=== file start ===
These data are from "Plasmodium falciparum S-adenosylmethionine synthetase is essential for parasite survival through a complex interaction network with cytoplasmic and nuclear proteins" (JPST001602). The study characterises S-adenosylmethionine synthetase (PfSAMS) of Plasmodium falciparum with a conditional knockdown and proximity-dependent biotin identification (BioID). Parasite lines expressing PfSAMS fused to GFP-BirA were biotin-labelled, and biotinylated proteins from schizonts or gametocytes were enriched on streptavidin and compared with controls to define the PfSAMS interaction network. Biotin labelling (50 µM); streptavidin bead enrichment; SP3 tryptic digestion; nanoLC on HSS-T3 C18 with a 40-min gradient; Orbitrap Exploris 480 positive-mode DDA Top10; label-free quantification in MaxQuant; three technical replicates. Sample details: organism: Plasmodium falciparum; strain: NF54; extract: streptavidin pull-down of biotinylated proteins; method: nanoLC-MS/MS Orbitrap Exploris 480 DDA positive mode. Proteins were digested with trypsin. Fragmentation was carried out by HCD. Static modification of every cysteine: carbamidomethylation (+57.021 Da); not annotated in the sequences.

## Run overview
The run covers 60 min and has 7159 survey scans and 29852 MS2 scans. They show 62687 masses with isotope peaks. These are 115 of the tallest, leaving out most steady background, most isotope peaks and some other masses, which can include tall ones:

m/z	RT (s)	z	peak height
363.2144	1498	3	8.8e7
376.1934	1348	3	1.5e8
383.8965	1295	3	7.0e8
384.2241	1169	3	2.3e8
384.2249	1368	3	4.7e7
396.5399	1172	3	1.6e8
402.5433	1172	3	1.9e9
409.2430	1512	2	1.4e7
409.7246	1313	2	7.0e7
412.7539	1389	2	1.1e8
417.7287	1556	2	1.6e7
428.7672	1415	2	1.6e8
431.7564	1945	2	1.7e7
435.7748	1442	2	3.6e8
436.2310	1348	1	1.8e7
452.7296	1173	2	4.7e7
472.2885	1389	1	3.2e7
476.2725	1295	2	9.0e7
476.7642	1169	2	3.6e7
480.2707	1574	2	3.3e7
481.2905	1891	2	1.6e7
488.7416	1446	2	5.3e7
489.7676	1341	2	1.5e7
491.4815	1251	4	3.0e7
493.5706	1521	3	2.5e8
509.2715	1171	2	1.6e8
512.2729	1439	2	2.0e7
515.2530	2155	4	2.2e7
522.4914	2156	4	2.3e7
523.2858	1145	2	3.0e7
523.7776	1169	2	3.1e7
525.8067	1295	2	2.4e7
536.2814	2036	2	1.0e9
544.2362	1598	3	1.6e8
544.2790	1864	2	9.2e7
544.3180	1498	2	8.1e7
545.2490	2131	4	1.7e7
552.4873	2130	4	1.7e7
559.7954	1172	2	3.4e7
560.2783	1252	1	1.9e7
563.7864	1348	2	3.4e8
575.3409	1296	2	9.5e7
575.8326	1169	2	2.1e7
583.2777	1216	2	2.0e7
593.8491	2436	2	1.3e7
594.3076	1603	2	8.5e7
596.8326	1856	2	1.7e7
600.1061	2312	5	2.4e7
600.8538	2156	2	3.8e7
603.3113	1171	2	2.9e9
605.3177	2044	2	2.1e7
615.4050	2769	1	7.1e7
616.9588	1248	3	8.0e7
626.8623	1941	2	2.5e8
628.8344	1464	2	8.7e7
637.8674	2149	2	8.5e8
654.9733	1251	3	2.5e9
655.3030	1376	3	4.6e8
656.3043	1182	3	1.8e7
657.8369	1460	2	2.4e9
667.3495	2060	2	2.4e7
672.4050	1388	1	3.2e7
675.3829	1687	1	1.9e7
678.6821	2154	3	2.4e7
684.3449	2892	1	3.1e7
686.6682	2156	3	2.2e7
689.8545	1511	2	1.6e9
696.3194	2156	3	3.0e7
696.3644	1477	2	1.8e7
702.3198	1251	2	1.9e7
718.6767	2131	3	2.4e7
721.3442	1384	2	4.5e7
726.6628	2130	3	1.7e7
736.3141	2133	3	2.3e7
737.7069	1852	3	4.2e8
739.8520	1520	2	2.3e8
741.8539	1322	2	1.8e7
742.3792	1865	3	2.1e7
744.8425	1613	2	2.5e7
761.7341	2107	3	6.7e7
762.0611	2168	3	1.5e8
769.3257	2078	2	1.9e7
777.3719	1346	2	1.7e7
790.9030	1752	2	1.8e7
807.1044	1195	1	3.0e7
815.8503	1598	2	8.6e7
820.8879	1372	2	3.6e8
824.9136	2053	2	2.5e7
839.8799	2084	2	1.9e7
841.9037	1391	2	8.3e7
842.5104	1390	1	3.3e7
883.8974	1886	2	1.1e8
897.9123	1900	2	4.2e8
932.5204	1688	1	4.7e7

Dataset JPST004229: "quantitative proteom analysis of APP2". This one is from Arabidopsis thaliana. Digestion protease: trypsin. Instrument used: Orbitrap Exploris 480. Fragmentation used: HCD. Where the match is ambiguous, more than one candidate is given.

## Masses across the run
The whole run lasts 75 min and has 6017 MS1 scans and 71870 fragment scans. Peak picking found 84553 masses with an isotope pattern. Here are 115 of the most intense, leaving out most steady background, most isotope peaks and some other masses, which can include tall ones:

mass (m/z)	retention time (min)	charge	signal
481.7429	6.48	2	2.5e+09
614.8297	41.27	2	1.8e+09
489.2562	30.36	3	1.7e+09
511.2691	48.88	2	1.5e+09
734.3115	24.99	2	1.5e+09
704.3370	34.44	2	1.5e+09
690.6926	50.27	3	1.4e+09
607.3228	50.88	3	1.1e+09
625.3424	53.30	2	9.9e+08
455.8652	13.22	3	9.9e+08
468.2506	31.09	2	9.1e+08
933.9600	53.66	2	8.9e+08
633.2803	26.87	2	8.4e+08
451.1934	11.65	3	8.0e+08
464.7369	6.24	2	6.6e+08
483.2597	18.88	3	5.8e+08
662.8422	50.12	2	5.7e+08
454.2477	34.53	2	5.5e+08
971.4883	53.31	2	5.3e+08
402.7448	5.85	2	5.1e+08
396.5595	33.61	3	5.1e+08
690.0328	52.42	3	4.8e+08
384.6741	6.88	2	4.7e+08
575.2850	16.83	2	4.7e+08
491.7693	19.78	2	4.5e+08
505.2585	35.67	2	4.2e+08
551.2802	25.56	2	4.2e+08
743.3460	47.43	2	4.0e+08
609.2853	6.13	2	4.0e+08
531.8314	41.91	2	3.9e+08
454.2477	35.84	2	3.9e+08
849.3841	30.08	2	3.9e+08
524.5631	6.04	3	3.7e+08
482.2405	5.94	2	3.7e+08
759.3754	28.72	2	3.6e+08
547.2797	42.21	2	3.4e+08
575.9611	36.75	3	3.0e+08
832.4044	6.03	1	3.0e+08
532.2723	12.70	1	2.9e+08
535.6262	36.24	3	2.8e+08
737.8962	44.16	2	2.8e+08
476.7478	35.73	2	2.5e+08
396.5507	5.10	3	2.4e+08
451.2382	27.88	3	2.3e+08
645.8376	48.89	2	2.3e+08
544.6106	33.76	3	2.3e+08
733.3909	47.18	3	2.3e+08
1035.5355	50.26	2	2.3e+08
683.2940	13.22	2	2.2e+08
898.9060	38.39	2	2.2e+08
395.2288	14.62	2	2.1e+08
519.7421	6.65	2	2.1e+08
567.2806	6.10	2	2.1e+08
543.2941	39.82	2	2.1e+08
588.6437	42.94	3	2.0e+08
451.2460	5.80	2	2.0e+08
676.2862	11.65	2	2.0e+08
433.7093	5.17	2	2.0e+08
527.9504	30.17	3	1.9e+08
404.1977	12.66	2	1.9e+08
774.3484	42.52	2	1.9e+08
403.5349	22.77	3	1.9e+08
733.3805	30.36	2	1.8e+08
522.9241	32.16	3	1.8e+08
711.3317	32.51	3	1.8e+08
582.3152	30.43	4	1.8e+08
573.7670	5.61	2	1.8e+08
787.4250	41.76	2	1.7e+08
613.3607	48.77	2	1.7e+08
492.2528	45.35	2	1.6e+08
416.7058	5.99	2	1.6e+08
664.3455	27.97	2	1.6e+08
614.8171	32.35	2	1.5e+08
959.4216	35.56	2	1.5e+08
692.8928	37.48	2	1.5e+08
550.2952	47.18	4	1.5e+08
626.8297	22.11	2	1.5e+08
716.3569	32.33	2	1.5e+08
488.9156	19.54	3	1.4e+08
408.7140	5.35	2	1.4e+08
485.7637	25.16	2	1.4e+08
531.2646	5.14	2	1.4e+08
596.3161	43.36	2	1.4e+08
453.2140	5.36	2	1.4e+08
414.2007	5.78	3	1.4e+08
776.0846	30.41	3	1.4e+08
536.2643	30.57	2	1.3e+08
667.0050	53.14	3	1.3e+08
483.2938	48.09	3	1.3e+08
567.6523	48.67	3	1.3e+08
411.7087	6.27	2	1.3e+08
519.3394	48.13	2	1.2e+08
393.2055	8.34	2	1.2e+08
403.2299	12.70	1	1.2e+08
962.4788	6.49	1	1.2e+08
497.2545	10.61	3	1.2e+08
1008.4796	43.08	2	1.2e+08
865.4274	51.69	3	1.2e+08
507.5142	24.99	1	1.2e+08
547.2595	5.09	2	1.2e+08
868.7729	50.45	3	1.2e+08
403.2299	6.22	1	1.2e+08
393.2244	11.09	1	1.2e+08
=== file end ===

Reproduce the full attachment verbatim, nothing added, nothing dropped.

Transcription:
These data are from "Plasmodium falciparum S-adenosylmethionine synthetase is essential for parasite survival through a complex interaction network with cytoplasmic and nuclear proteins" (JPST001602). The study characterises S-adenosylmethionine synthetase (PfSAMS) of Plasmodium falciparum with a conditional knockdown and proximity-dependent biotin identification (BioID). Parasite lines expressing PfSAMS fused to GFP-BirA were biotin-labelled, and biotinylated proteins from schizonts or gametocytes were enriched on streptavidin and compared with controls to define the PfSAMS interaction network. Biotin labelling (50 µM); streptavidin bead enrichment; SP3 tryptic digestion; nanoLC on HSS-T3 C18 with a 40-min gradient; Orbitrap Exploris 480 positive-mode DDA Top10; label-free quantification in MaxQuant; three technical replicates. Sample details: organism: Plasmodium falciparum; strain: NF54; extract: streptavidin pull-down of biotinylated proteins; method: nanoLC-MS/MS Orbitrap Exploris 480 DDA positive mode. Proteins were digested with trypsin. Fragmentation was carried out by HCD. Static modification of every cysteine: carbamidomethylation (+57.021 Da); not annotated in the sequences.

## Run overview
The run covers 60 min and has 7159 survey scans and 29852 MS2 scans. They show 62687 masses with isotope peaks. These are 115 of the tallest, leaving out most steady background, most isotope peaks and some other masses, which can include tall ones:

m/z	RT (s)	z	peak height
363.2144	1498	3	8.8e7
376.1934	1348	3	1.5e8
383.8965	1295	3	7.0e8
384.2241	1169	3	2.3e8
384.2249	1368	3	4.7e7
396.5399	1172	3	1.6e8
402.5433	1172	3	1.9e9
409.2430	1512	2	1.4e7
409.7246	1313	2	7.0e7
412.7539	1389	2	1.1e8
417.7287	1556	2	1.6e7
428.7672	1415	2	1.6e8
431.7564	1945	2	1.7e7
435.7748	1442	2	3.6e8
436.2310	1348	1	1.8e7
452.7296	1173	2	4.7e7
472.2885	1389	1	3.2e7
476.2725	1295	2	9.0e7
476.7642	1169	2	3.6e7
480.2707	1574	2	3.3e7
481.2905	1891	2	1.6e7
488.7416	1446	2	5.3e7
489.7676	1341	2	1.5e7
491.4815	1251	4	3.0e7
493.5706	1521	3	2.5e8
509.2715	1171	2	1.6e8
512.2729	1439	2	2.0e7
515.2530	2155	4	2.2e7
522.4914	2156	4	2.3e7
523.2858	1145	2	3.0e7
523.7776	1169	2	3.1e7
525.8067	1295	2	2.4e7
536.2814	2036	2	1.0e9
544.2362	1598	3	1.6e8
544.2790	1864	2	9.2e7
544.3180	1498	2	8.1e7
545.2490	2131	4	1.7e7
552.4873	2130	4	1.7e7
559.7954	1172	2	3.4e7
560.2783	1252	1	1.9e7
563.7864	1348	2	3.4e8
575.3409	1296	2	9.5e7
575.8326	1169	2	2.1e7
583.2777	1216	2	2.0e7
593.8491	2436	2	1.3e7
594.3076	1603	2	8.5e7
596.8326	1856	2	1.7e7
600.1061	2312	5	2.4e7
600.8538	2156	2	3.8e7
603.3113	1171	2	2.9e9
605.3177	2044	2	2.1e7
615.4050	2769	1	7.1e7
616.9588	1248	3	8.0e7
626.8623	1941	2	2.5e8
628.8344	1464	2	8.7e7
637.8674	2149	2	8.5e8
654.9733	1251	3	2.5e9
655.3030	1376	3	4.6e8
656.3043	1182	3	1.8e7
657.8369	1460	2	2.4e9
667.3495	2060	2	2.4e7
672.4050	1388	1	3.2e7
675.3829	1687	1	1.9e7
678.6821	2154	3	2.4e7
684.3449	2892	1	3.1e7
686.6682	2156	3	2.2e7
689.8545	1511	2	1.6e9
696.3194	2156	3	3.0e7
696.3644	1477	2	1.8e7
702.3198	1251	2	1.9e7
718.6767	2131	3	2.4e7
721.3442	1384	2	4.5e7
726.6628	2130	3	1.7e7
736.3141	2133	3	2.3e7
737.7069	1852	3	4.2e8
739.8520	1520	2	2.3e8
741.8539	1322	2	1.8e7
742.3792	1865	3	2.1e7
744.8425	1613	2	2.5e7
761.7341	2107	3	6.7e7
762.0611	2168	3	1.5e8
769.3257	2078	2	1.9e7
777.3719	1346	2	1.7e7
790.9030	1752	2	1.8e7
807.1044	1195	1	3.0e7
815.8503	1598	2	8.6e7
820.8879	1372	2	3.6e8
824.9136	2053	2	2.5e7
839.8799	2084	2	1.9e7
841.9037	1391	2	8.3e7
842.5104	1390	1	3.3e7
883.8974	1886	2	1.1e8
897.9123	1900	2	4.2e8
932.5204	1688	1	4.7e7

Dataset JPST004229: "quantitative proteom analysis of APP2". This one is from Arabidopsis thaliana. Digestion protease: trypsin. Instrument used: Orbitrap Exploris 480. Fragmentation used: HCD. Where the match is ambiguous, more than one candidate is given.

## Masses across the run
The whole run lasts 75 min and has 6017 MS1 scans and 71870 fragment scans. Peak picking found 84553 masses with an isotope pattern. Here are 115 of the most intense, leaving out most steady background, most isotope peaks and some other masses, which can include tall ones:

mass (m/z)	retention time (min)	charge	signal
481.7429	6.48	2	2.5e+09
614.8297	41.27	2	1.8e+09
489.2562	30.36	3	1.7e+09
511.2691	48.88	2	1.5e+09
734.3115	24.99	2	1.5e+09
704.3370	34.44	2	1.5e+09
690.6926	50.27	3	1.4e+09
607.3228	50.88	3	1.1e+09
625.3424	53.30	2	9.9e+08
455.8652	13.22	3	9.9e+08
468.2506	31.09	2	9.1e+08
933.9600	53.66	2	8.9e+08
633.2803	26.87	2	8.4e+08
451.1934	11.65	3	8.0e+08
464.7369	6.24	2	6.6e+08
483.2597	18.88	3	5.8e+08
662.8422	50.12	2	5.7e+08
454.2477	34.53	2	5.5e+08
971.4883	53.31	2	5.3e+08
402.7448	5.85	2	5.1e+08
396.5595	33.61	3	5.1e+08
690.0328	52.42	3	4.8e+08
384.6741	6.88	2	4.7e+08
575.2850	16.83	2	4.7e+08
491.7693	19.78	2	4.5e+08
505.2585	35.67	2	4.2e+08
551.2802	25.56	2	4.2e+08
743.3460	47.43	2	4.0e+08
609.2853	6.13	2	4.0e+08
531.8314	41.91	2	3.9e+08
454.2477	35.84	2	3.9e+08
849.3841	30.08	2	3.9e+08
524.5631	6.04	3	3.7e+08
482.2405	5.94	2	3.7e+08
759.3754	28.72	2	3.6e+08
547.2797	42.21	2	3.4e+08
575.9611	36.75	3	3.0e+08
832.4044	6.03	1	3.0e+08
532.2723	12.70	1	2.9e+08
535.6262	36.24	3	2.8e+08
737.8962	44.16	2	2.8e+08
476.7478	35.73	2	2.5e+08
396.5507	5.10	3	2.4e+08
451.2382	27.88	3	2.3e+08
645.8376	48.89	2	2.3e+08
544.6106	33.76	3	2.3e+08
733.3909	47.18	3	2.3e+08
1035.5355	50.26	2	2.3e+08
683.2940	13.22	2	2.2e+08
898.9060	38.39	2	2.2e+08
395.2288	14.62	2	2.1e+08
519.7421	6.65	2	2.1e+08
567.2806	6.10	2	2.1e+08
543.2941	39.82	2	2.1e+08
588.6437	42.94	3	2.0e+08
451.2460	5.80	2	2.0e+08
676.2862	11.65	2	2.0e+08
433.7093	5.17	2	2.0e+08
527.9504	30.17	3	1.9e+08
404.1977	12.66	2	1.9e+08
774.3484	42.52	2	1.9e+08
403.5349	22.77	3	1.9e+08
733.3805	30.36	2	1.8e+08
522.9241	32.16	3	1.8e+08
711.3317	32.51	3	1.8e+08
582.3152	30.43	4	1.8e+08
573.7670	5.61	2	1.8e+08
787.4250	41.76	2	1.7e+08
613.3607	48.77	2	1.7e+08
492.2528	45.35	2	1.6e+08
416.7058	5.99	2	1.6e+08
664.3455	27.97	2	1.6e+08
614.8171	32.35	2	1.5e+08
959.4216	35.56	2	1.5e+08
692.8928	37.48	2	1.5e+08
550.2952	47.18	4	1.5e+08
626.8297	22.11	2	1.5e+08
716.3569	32.33	2	1.5e+08
488.9156	19.54	3	1.4e+08
408.7140	5.35	2	1.4e+08
485.7637	25.16	2	1.4e+08
531.2646	5.14	2	1.4e+08
596.3161	43.36	2	1.4e+08
453.2140	5.36	2	1.4e+08
414.2007	5.78	3	1.4e+08
776.0846	30.41	3	1.4e+08
536.2643	30.57	2	1.3e+08
667.0050	53.14	3	1.3e+08
483.2938	48.09	3	1.3e+08
567.6523	48.67	3	1.3e+08
411.7087	6.27	2	1.3e+08
519.3394	48.13	2	1.2e+08
393.2055	8.34	2	1.2e+08
403.2299	12.70	1	1.2e+08
962.4788	6.49	1	1.2e+08
497.2545	10.61	3	1.2e+08
1008.4796	43.08	2	1.2e+08
865.4274	51.69	3	1.2e+08
507.5142	24.99	1	1.2e+08
547.2595	5.09	2	1.2e+08
868.7729	50.45	3	1.2e+08
403.2299	6.22	1	1.2e+08
393.2244	11.09	1	1.2e+08